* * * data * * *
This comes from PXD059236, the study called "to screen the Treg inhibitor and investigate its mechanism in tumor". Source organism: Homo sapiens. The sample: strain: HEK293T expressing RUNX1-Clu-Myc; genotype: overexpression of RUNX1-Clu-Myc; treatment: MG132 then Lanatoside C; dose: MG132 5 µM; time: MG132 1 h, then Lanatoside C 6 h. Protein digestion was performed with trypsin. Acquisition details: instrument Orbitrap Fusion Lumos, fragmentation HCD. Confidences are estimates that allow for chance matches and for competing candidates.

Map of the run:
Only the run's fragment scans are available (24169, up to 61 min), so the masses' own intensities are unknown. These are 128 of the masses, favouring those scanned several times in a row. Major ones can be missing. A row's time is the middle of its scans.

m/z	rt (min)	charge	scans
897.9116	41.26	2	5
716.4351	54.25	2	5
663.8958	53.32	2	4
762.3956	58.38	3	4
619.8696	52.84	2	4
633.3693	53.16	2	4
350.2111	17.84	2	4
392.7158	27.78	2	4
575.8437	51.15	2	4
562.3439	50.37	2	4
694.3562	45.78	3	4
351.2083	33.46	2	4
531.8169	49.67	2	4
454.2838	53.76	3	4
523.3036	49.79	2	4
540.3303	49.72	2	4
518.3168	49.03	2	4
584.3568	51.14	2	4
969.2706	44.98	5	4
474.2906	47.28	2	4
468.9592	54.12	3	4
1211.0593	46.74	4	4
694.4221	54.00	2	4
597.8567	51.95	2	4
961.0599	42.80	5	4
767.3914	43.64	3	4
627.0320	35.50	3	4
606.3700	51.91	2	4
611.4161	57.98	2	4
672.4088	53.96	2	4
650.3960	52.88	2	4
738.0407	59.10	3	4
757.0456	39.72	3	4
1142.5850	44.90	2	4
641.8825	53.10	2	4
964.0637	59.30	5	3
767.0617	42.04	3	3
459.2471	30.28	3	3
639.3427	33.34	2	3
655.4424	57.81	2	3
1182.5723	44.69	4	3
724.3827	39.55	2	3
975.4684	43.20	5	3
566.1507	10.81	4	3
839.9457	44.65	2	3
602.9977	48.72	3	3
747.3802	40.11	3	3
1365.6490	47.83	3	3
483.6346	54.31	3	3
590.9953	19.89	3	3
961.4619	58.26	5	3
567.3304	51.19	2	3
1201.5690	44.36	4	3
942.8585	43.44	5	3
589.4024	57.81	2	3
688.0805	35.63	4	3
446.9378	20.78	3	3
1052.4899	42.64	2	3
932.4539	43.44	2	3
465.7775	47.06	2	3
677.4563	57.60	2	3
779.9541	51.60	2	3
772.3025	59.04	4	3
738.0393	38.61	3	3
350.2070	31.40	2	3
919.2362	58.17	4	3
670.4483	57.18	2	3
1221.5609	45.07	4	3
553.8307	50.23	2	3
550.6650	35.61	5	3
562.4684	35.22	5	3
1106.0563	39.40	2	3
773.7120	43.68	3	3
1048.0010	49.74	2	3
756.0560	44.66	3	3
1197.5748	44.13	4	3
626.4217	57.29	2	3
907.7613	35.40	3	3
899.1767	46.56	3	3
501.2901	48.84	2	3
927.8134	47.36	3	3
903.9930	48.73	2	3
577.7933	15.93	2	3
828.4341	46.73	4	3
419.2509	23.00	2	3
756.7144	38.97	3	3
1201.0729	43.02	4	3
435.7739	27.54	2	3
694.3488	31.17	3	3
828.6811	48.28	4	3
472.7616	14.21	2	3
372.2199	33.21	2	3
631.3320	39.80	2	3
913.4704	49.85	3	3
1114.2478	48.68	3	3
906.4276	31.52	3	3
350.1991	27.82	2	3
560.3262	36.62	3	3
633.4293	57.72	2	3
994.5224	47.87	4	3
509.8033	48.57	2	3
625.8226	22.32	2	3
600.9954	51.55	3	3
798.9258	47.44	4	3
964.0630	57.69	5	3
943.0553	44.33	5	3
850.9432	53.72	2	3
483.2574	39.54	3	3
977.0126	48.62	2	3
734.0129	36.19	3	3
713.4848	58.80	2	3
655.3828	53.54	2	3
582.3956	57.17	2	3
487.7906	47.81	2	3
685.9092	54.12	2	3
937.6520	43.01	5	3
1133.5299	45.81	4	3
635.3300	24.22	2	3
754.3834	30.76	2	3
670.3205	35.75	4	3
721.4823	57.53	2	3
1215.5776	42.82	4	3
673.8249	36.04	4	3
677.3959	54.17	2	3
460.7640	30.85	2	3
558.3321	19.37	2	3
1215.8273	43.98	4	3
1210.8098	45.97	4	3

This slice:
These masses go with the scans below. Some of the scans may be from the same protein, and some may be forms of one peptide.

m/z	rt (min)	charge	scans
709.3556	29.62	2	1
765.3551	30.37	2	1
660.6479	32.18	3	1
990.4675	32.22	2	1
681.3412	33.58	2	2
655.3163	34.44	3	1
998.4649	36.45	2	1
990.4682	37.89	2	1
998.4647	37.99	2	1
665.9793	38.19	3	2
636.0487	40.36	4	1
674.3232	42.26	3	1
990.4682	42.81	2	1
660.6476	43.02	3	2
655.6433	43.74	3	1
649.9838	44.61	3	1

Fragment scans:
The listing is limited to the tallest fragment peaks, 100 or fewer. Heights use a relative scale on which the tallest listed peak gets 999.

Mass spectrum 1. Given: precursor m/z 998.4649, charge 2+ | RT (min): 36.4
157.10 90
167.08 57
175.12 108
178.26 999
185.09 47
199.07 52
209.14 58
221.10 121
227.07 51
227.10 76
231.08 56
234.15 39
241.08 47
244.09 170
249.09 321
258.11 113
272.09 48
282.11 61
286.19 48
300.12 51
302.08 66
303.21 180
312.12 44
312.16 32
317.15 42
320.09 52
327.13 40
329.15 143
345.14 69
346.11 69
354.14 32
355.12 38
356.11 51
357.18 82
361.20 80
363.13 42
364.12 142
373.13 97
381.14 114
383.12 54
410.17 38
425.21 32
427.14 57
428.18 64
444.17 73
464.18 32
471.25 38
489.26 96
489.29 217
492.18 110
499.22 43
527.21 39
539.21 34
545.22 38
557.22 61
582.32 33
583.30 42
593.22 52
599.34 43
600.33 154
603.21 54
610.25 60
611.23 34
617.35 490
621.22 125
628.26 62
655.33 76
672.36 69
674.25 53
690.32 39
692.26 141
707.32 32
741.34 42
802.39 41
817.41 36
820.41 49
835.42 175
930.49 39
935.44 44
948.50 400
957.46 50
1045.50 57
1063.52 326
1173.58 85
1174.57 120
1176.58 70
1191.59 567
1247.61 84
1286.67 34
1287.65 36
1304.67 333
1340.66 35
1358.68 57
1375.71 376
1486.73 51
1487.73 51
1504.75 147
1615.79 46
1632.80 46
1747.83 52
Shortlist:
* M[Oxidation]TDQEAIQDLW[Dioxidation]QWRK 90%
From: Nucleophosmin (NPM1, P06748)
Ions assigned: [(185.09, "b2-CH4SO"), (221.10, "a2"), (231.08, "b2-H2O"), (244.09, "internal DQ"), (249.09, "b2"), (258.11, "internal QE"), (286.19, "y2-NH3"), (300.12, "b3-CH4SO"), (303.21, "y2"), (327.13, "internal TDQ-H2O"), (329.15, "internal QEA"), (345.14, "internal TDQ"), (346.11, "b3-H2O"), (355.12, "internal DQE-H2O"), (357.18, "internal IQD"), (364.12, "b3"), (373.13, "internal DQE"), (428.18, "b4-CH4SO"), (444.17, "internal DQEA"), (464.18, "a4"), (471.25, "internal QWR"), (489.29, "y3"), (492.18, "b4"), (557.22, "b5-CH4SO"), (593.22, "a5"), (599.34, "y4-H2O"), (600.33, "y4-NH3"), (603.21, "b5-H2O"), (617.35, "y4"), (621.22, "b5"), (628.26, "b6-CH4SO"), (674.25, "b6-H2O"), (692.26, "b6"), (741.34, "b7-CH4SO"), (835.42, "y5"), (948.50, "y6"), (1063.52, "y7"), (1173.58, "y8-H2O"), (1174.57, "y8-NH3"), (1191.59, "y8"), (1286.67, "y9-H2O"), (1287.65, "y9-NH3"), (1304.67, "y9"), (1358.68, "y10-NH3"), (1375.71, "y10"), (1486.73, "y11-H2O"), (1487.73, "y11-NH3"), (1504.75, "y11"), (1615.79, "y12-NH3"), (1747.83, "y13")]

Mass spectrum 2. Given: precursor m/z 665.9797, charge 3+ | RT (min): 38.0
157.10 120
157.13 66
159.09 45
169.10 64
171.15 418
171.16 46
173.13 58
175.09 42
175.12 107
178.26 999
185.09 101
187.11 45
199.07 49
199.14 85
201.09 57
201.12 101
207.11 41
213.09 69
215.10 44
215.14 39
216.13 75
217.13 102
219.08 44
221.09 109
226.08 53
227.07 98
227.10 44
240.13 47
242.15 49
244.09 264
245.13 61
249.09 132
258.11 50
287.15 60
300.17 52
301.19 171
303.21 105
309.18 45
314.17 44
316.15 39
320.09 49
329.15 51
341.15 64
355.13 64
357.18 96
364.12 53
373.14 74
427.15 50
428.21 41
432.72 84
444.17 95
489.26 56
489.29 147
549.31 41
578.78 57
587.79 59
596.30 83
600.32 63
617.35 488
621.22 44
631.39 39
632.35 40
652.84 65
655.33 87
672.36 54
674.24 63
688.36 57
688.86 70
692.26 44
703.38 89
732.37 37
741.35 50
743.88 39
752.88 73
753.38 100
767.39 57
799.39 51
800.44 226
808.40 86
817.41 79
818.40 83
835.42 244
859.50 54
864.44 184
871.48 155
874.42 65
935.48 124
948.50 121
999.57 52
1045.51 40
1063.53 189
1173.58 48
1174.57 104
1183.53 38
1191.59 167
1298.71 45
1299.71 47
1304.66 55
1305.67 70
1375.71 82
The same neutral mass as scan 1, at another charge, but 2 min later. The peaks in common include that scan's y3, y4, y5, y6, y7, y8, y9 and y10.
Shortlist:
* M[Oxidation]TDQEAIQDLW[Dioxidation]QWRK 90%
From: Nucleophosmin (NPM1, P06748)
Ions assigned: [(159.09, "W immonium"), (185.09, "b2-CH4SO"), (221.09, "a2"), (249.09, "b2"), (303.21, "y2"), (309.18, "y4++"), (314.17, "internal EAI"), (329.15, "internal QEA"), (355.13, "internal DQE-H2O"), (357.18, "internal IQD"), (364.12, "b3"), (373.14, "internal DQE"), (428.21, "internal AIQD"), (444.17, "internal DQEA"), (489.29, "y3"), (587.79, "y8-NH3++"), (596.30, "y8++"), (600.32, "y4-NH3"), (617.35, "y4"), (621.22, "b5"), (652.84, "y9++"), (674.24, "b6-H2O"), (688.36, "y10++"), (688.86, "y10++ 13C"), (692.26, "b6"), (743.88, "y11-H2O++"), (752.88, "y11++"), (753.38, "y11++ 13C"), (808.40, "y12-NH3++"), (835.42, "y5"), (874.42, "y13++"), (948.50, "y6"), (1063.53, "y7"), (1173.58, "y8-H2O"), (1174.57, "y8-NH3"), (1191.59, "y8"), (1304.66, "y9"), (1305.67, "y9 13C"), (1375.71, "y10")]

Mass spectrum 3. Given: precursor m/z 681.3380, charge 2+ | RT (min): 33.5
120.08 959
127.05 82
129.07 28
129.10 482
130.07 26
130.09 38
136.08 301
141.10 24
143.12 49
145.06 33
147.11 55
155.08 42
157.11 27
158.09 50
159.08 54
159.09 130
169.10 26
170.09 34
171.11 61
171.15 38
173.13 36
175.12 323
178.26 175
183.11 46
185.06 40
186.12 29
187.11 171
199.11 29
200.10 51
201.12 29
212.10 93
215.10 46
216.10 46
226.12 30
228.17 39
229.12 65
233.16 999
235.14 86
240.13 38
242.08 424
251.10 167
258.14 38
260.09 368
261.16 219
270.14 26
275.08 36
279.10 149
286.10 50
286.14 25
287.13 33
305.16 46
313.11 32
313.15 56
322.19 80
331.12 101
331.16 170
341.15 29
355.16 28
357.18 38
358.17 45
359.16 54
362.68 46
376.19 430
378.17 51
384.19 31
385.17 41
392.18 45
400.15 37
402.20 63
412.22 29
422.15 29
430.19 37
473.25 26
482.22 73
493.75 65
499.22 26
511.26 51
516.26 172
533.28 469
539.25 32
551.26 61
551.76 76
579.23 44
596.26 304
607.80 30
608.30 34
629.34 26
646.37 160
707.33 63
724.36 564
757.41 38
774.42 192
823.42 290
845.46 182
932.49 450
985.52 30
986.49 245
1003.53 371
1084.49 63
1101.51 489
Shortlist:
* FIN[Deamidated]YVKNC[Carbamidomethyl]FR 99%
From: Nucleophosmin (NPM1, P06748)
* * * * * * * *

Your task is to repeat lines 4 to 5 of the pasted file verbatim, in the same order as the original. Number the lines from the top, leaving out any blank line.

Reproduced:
m/z	rt (min)	charge	scans
897.9116	41.26	2	5